Download The Feathered Clarinet Reed
In this research, a method previously In this research, a method previouslyapplied appliedtotoimprove improve a digital simulation of the avian syrinx is adapted to the geometry of the clarinet reed. The clarinet model is studied with particular attention to the case when the reed beats again the lay of the mouthpiece, closing off air flow to the bore once each period. In place of the standard reed table which gives steady-state volume flow as a function of constant pressure difference across the reed, a more realistic dynamic volume flow model is proposed. The differential equation governing volume flow dynamics is seen to have a singularity at the point of reed closure, where both the volume flow and reed channel area become zero. The feathered clarinet reed refers to the method, first used in the syrinx, to smooth or feather the volume flow cutoff in a closing valve. The feathered valve eliminates the singularity and reduces artifacts in the simulated clarinet output.
Download Bayesian Identification of Closely-Spaced Chords from Single-Frame STFT Peaks
Identifying chords and related musical attributes from digital audio has proven a long-standing problem spanning many decades of research. A robust identification may facilitate automatic transcription, semantic indexing, polyphonic source separation and other emerging applications. To this end, we develop a Bayesian inference engine operating on single-frame STFT peaks. Peak likelihoods conditional on pitch component information are evaluated by an MCMC approach accounting for overlapping harmonics as well as undetected/spurious peaks, thus facilitating operation in noisy environments at very low computational cost. Our inference engine evaluates posterior probabilities of musical attributes such as root, chroma (including inversion), octave and tuning, given STFT peak frequency and amplitude observations. The resultant posteriors become highly concentrated around the correct attributes, as demonstrated using 227 ms piano recordings with −10 dB additive white Gaussian noise.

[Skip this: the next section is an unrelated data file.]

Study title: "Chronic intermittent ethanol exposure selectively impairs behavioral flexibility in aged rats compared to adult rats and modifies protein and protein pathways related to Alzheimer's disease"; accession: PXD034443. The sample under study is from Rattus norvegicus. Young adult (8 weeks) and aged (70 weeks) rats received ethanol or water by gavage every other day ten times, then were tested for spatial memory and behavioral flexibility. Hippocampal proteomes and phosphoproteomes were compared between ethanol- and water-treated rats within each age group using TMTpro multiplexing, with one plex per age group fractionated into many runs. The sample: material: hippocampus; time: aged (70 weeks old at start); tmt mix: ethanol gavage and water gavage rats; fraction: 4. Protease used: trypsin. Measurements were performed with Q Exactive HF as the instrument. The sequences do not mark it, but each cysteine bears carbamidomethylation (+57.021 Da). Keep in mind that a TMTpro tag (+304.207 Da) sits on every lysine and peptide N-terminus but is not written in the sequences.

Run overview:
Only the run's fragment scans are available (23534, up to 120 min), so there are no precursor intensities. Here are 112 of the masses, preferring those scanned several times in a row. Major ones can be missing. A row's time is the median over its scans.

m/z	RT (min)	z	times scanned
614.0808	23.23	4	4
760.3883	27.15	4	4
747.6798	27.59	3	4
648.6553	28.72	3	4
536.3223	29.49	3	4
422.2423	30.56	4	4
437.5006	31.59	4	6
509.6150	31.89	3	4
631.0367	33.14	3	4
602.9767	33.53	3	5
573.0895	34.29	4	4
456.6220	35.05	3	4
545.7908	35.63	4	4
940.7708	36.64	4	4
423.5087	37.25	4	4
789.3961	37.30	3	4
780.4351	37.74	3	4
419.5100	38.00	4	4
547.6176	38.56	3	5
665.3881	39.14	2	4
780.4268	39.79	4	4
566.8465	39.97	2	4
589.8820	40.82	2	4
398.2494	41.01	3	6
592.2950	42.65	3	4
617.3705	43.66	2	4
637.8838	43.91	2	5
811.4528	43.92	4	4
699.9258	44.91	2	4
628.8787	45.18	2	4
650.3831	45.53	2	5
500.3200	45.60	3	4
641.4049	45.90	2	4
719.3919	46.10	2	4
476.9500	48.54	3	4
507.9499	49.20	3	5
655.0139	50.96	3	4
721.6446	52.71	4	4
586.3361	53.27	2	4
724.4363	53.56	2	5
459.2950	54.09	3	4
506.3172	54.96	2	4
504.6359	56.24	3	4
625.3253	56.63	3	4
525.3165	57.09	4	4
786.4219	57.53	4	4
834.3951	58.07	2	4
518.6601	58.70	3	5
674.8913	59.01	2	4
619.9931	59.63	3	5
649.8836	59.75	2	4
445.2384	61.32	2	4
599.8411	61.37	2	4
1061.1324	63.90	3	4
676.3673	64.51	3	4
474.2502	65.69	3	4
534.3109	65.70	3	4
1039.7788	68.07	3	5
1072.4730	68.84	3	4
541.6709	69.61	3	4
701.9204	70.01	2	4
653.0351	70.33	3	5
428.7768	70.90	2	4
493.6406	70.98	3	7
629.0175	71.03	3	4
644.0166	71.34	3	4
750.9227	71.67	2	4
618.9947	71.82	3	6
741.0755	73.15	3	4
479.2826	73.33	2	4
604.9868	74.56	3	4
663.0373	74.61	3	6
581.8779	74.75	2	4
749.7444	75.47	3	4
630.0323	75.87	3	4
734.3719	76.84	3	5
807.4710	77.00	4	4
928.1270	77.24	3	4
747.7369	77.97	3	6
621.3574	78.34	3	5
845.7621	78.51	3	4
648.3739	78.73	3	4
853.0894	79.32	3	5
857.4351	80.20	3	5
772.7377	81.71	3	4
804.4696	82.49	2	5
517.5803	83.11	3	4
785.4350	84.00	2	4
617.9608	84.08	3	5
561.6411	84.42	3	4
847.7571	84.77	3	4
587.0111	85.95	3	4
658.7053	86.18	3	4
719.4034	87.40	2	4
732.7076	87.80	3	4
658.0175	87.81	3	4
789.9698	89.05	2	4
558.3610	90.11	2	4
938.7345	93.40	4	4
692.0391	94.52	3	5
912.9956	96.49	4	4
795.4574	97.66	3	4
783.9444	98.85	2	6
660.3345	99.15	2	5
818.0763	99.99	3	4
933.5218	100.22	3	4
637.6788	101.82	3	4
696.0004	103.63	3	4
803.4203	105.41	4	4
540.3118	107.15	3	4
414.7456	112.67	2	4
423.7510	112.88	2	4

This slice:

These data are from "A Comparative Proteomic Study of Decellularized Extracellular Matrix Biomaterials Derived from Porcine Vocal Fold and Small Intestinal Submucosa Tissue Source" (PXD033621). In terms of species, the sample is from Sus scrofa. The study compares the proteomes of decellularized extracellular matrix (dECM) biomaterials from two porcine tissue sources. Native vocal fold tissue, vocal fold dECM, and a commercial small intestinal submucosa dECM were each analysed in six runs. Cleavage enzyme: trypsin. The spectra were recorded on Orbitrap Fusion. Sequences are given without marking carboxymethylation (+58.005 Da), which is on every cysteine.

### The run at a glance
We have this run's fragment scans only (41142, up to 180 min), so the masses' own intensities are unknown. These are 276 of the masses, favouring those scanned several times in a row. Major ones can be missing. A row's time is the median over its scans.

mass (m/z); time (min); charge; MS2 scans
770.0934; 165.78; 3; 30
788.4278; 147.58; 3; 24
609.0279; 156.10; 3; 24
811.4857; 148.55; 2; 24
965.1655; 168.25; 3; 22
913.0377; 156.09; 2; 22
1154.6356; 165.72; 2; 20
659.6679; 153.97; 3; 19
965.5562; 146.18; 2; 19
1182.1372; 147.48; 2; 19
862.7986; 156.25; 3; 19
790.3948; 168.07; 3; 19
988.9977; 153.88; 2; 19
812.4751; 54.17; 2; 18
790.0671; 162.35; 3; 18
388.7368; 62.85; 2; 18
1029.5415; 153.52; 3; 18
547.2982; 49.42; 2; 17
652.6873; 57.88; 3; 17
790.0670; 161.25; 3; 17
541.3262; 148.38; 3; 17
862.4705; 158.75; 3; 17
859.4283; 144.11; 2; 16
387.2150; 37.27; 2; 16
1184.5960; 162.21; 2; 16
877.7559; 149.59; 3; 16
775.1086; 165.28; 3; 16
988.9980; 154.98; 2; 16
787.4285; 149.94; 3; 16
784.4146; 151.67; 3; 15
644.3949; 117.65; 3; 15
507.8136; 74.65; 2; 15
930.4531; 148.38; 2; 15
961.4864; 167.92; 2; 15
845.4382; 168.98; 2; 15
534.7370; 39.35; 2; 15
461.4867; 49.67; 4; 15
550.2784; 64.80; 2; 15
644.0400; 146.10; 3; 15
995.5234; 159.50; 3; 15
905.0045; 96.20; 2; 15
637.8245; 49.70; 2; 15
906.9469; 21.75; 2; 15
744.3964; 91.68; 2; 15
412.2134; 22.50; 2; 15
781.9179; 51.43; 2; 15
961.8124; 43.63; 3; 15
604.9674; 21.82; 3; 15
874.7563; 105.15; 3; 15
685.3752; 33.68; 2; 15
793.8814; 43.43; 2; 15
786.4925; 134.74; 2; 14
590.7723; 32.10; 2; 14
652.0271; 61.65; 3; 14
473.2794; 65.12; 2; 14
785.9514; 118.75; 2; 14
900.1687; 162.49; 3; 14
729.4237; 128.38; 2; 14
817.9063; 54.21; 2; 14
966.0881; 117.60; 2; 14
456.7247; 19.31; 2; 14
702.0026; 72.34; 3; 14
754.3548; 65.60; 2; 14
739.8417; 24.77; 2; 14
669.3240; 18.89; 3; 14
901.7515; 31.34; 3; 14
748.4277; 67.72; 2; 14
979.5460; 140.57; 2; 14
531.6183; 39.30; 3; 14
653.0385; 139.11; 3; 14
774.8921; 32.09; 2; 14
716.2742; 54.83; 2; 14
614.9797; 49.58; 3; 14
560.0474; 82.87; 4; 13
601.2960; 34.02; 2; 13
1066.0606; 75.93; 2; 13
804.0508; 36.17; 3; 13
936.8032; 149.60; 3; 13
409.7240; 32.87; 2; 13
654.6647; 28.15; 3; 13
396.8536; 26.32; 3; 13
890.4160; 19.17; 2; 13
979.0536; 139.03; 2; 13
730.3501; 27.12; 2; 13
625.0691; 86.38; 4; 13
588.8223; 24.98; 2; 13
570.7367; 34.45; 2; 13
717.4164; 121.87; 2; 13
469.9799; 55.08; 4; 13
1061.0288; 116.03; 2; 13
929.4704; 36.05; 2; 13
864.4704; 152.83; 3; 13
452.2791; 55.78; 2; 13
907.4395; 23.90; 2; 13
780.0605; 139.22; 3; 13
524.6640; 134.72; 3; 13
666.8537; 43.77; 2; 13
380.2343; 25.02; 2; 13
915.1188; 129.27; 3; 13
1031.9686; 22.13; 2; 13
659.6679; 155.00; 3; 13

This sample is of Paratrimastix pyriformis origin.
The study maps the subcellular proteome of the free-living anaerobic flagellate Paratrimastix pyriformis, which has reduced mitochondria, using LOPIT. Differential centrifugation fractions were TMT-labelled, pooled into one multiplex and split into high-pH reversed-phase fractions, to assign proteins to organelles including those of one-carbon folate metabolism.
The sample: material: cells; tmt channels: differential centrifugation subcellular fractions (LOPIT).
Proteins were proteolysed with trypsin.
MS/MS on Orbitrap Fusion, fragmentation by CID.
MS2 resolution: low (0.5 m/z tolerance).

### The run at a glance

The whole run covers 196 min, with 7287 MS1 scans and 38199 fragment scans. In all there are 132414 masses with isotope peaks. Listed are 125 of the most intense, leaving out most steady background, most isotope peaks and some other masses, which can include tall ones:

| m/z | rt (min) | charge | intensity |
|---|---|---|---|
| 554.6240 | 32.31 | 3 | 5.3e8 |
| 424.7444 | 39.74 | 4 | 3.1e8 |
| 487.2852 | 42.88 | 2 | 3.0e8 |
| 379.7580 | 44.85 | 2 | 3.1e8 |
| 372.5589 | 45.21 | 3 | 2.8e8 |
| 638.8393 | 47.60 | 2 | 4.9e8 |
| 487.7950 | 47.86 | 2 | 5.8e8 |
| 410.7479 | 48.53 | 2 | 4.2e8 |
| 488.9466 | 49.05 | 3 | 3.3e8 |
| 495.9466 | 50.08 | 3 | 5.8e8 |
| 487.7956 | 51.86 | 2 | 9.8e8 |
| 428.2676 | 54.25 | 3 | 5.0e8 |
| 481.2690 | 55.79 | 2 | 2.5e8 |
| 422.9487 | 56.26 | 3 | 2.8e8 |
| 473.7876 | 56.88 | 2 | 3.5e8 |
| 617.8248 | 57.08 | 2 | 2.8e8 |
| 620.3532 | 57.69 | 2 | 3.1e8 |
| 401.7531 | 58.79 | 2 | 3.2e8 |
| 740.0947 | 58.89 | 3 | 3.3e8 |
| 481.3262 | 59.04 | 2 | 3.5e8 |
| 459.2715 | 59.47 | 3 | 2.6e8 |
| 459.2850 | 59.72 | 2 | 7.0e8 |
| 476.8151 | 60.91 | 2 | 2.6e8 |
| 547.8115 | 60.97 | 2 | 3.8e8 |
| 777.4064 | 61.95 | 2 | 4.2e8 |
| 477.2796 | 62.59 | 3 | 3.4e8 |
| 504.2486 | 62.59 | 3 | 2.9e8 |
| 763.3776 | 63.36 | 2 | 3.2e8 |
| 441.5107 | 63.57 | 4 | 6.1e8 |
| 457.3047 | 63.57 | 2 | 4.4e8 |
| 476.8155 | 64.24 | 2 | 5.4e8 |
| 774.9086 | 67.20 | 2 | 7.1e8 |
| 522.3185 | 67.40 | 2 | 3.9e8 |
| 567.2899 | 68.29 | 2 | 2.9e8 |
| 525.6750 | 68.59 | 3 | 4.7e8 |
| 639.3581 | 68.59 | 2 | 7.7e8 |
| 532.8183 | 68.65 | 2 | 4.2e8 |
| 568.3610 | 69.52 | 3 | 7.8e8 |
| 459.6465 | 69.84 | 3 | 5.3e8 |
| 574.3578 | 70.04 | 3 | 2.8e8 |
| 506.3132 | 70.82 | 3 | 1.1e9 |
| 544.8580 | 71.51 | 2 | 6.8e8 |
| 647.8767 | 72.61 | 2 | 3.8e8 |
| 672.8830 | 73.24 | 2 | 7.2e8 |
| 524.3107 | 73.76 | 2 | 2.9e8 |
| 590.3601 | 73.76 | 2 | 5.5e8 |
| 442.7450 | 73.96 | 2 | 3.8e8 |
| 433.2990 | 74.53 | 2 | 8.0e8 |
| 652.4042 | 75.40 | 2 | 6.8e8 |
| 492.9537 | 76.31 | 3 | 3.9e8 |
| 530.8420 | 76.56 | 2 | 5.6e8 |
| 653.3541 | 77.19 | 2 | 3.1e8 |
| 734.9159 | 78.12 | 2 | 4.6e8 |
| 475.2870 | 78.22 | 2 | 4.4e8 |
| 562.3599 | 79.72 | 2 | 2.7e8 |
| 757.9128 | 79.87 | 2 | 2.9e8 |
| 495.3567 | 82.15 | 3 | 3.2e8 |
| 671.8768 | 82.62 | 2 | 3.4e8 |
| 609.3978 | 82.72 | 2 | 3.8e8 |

Download Discretization of the '59 Fender Bassman Tone Stack
The market for digital modeling guitar amplifiers requires that the digital models behave like the physical prototypes. A component of the iconic Fender Bassman guitar amplifier, the tone stack circuit, filters the sound of the electric guitar in a unique and complex way. The controls are not orthogonal, resulting in complicated filter coefficient trajectories as the controls are varied. Because of its electrical simplicity, the tone stack is analyzed symbolically in this work, and digital filter coefficients are derived in closed form. Adhering to the technique of virtual analog, this procedure results in a filter that responds to user controls in exactly the same way as the analog prototype. The general expressions for the continuous-time and discrete-time filter coefficients are given, and the frequency responses are compared for the component values of the Fender ’59 Bassman. These expressions are useful implementation and verification of implementations such as the wave digital filter.